Bill Cosby, who has been accused by more than 60 women of rape, sexual assault or other sexual misconduct, had his conviction overturned by the Pennsylvania Supreme Court on Wednesday. Why did this happen? And what does it mean for survivors?

Helen Gumpel, a former actress and model who accused the comedian of making unwanted sexual advances and lewd gestures toward her in the 1980s, and Carmen Ortiz, former U.S. attorney for Massachusetts, joined Jim Braude on Greater Boston to discuss.

“I wasn’t angry, but very disappointed,” Gumpel said.

But as she processed the news, Gumpel said her perspective evolved.

“This is one of the most powerful men in the nation, in the world, and a bunch of women got together — and we didn’t even ask for anything, we just wanted some kind of justice — and we got two years,” she said. “And he’s no longer known as 'America’s dad.' That’s pretty good.”

The conviction was ultimately overturned on a procedural issue: Cosby gave incriminating testimony in a civil suit in which it was agreed he would not be prosecuted. “Procedurally, they did make the right decision,” Ortiz said. “That prosecutor should be held to his word. It’s a fairness issue, it’s a due process issue.”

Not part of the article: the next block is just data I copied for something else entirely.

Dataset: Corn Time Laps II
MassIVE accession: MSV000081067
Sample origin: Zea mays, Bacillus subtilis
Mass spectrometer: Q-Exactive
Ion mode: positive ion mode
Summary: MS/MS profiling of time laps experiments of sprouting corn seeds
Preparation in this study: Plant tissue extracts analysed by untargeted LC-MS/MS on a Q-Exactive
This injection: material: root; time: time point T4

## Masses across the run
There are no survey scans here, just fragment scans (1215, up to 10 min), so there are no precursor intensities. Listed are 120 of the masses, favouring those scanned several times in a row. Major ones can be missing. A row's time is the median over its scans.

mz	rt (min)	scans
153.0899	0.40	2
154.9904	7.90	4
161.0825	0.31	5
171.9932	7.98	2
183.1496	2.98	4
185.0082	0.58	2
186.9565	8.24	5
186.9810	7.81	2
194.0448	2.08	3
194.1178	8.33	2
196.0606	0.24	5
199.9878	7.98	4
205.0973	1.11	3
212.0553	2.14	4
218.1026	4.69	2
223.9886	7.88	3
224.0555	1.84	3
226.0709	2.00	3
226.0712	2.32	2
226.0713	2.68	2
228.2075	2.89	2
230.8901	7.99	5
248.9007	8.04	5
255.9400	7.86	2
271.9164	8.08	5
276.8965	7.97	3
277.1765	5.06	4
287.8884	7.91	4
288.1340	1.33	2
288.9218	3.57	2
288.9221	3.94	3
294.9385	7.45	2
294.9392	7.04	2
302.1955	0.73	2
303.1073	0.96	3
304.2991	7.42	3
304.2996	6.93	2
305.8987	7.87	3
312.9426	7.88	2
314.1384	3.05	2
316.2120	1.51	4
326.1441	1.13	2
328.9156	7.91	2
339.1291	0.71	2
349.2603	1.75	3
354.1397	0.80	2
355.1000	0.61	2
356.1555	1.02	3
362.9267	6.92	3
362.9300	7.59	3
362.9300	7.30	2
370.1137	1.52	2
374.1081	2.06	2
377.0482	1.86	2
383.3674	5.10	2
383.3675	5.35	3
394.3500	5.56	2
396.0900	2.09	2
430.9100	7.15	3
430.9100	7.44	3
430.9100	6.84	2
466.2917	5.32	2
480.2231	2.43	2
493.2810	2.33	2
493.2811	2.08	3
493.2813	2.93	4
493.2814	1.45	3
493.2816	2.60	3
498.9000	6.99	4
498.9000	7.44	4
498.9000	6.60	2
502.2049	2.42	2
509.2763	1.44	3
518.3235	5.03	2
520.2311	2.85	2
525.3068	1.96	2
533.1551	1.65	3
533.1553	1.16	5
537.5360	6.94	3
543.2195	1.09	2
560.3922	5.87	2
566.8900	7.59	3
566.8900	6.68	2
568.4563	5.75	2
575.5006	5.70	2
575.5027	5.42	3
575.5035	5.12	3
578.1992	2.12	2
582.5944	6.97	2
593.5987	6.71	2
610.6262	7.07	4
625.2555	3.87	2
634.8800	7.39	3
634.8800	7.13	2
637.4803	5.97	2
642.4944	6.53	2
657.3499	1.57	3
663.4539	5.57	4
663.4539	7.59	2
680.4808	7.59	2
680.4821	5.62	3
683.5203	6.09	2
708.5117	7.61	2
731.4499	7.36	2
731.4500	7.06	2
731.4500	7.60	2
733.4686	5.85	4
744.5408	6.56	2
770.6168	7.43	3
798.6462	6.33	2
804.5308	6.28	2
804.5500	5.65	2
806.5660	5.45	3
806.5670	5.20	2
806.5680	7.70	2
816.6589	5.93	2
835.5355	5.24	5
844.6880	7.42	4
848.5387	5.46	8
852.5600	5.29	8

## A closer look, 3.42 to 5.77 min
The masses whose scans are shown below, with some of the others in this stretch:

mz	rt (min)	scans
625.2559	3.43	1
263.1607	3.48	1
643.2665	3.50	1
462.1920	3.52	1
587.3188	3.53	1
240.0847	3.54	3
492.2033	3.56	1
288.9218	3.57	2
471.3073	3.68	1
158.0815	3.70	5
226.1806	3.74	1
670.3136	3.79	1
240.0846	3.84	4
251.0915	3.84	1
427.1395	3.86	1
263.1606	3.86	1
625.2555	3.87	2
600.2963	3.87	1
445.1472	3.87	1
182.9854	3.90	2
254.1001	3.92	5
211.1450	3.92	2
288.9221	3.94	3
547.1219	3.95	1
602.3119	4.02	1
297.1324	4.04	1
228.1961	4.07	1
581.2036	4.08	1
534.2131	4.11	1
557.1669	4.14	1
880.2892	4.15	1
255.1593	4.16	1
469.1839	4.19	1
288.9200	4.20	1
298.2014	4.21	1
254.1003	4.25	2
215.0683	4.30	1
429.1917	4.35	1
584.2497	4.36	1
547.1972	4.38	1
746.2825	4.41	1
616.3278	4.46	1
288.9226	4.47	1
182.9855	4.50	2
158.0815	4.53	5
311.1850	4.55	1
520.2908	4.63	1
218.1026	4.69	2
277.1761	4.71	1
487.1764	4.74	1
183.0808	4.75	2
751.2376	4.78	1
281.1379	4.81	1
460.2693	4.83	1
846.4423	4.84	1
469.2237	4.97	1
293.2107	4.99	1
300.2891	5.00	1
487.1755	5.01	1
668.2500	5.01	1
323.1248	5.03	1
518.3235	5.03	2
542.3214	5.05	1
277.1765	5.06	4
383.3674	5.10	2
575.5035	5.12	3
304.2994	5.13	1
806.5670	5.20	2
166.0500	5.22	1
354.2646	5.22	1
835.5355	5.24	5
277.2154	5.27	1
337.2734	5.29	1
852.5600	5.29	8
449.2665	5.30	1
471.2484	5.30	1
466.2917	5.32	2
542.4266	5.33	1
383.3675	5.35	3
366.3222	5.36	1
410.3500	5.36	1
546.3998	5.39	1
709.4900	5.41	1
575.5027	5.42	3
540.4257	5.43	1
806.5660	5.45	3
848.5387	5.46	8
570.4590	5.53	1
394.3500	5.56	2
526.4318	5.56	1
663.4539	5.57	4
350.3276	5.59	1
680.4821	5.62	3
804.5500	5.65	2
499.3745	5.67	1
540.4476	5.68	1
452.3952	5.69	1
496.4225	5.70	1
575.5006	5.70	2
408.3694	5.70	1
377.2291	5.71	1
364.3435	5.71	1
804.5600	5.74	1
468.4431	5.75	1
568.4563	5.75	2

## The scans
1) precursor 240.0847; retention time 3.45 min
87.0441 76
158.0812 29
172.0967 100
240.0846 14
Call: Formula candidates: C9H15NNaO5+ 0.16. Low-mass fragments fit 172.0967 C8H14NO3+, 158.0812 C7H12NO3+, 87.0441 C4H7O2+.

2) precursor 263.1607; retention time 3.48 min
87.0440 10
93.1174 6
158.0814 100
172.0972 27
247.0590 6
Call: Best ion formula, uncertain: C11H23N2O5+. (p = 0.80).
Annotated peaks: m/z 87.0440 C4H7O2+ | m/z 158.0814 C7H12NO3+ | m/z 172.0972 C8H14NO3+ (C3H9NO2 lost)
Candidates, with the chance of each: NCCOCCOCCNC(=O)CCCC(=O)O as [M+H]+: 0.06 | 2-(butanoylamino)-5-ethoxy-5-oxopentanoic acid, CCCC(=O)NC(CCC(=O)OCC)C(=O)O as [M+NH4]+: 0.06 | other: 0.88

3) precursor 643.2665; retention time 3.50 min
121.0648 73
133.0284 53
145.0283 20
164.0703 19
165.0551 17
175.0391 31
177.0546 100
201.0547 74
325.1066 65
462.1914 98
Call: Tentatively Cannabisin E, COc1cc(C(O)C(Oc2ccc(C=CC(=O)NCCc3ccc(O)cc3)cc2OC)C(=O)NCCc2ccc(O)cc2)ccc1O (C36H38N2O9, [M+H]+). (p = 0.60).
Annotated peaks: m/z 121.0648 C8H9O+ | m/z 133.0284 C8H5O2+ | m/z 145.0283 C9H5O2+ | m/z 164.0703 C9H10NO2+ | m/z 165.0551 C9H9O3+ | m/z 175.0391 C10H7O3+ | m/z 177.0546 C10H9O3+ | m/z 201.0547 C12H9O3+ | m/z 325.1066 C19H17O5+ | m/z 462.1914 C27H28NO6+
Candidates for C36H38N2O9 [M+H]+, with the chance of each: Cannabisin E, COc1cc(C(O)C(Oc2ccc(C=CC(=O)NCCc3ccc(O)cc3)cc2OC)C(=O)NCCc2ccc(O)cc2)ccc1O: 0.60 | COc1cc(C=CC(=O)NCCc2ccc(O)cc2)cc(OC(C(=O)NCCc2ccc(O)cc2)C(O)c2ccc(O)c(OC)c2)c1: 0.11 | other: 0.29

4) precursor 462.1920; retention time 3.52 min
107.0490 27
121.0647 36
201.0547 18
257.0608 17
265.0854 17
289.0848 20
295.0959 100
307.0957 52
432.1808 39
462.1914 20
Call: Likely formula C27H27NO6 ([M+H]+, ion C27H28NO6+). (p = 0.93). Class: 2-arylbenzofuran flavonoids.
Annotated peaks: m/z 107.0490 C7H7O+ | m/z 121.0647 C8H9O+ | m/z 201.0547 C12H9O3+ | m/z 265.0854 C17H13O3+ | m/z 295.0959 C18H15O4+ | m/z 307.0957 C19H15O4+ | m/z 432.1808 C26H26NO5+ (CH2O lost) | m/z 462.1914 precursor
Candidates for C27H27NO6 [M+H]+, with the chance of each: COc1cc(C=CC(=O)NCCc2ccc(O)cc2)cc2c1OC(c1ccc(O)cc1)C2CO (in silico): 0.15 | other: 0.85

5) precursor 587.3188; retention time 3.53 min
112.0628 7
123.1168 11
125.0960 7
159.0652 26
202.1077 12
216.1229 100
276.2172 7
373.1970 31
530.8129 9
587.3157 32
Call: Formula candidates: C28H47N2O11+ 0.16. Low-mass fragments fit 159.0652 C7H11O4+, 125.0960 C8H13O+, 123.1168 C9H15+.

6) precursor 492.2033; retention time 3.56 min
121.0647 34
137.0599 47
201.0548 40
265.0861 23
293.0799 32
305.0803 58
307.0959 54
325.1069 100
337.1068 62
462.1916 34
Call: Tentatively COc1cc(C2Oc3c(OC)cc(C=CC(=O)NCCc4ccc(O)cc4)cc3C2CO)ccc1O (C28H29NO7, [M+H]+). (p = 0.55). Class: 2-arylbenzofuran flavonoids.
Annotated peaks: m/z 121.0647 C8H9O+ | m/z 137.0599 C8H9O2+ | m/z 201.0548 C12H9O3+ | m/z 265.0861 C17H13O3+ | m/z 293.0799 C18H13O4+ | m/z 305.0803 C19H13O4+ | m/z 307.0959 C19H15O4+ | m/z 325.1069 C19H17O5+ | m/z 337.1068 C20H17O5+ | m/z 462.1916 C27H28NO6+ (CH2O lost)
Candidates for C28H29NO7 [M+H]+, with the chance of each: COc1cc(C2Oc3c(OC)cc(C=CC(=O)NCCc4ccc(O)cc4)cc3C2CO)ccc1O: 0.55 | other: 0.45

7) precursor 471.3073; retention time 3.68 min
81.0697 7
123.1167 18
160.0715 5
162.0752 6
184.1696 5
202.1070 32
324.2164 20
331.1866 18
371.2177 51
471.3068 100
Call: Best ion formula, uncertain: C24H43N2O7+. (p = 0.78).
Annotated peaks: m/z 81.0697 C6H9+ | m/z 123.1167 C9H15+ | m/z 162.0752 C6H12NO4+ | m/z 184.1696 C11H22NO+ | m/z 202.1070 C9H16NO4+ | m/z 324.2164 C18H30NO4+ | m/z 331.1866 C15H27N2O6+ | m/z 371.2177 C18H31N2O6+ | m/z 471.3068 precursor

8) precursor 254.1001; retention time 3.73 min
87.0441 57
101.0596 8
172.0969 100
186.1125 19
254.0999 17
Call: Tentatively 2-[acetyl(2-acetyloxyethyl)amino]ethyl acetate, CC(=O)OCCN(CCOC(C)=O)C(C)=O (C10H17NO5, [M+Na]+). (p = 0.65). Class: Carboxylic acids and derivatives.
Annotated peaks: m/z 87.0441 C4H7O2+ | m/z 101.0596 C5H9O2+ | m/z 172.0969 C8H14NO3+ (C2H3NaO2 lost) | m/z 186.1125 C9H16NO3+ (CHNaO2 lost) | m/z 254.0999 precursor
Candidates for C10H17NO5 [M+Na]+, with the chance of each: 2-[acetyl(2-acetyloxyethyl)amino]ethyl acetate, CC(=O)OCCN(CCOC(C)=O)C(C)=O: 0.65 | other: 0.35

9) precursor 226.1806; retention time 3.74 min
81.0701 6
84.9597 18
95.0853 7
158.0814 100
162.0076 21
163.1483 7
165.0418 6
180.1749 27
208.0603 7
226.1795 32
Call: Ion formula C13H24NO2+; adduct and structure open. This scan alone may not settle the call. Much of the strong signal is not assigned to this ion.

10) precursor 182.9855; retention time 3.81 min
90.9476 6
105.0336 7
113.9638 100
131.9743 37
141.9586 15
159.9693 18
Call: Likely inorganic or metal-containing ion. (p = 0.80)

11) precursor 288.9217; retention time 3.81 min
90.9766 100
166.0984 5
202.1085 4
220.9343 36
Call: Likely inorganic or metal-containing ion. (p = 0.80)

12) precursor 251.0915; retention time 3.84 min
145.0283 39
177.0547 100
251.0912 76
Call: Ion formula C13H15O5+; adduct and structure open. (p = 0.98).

Crucially, the conviction was not overturned due to new evidence about Cosby’s conduct. “At the end of the day, this ruling did nothing to negate his culpability,” Ortiz said.

Charges were initially filed against Cosby in 2015, nearly two years before the #MeToo movement took off in fall 2017.

“We were the first. We broke ground,” said Gumpel. “That’s what it is when you break ground. You don’t get as much as you want, but you start it off. It was like an avalanche.”

“Everything’s changed,” she said, “and we should be very proud of that.”

WATCH: What does the Cosby’s overturned conviction mean?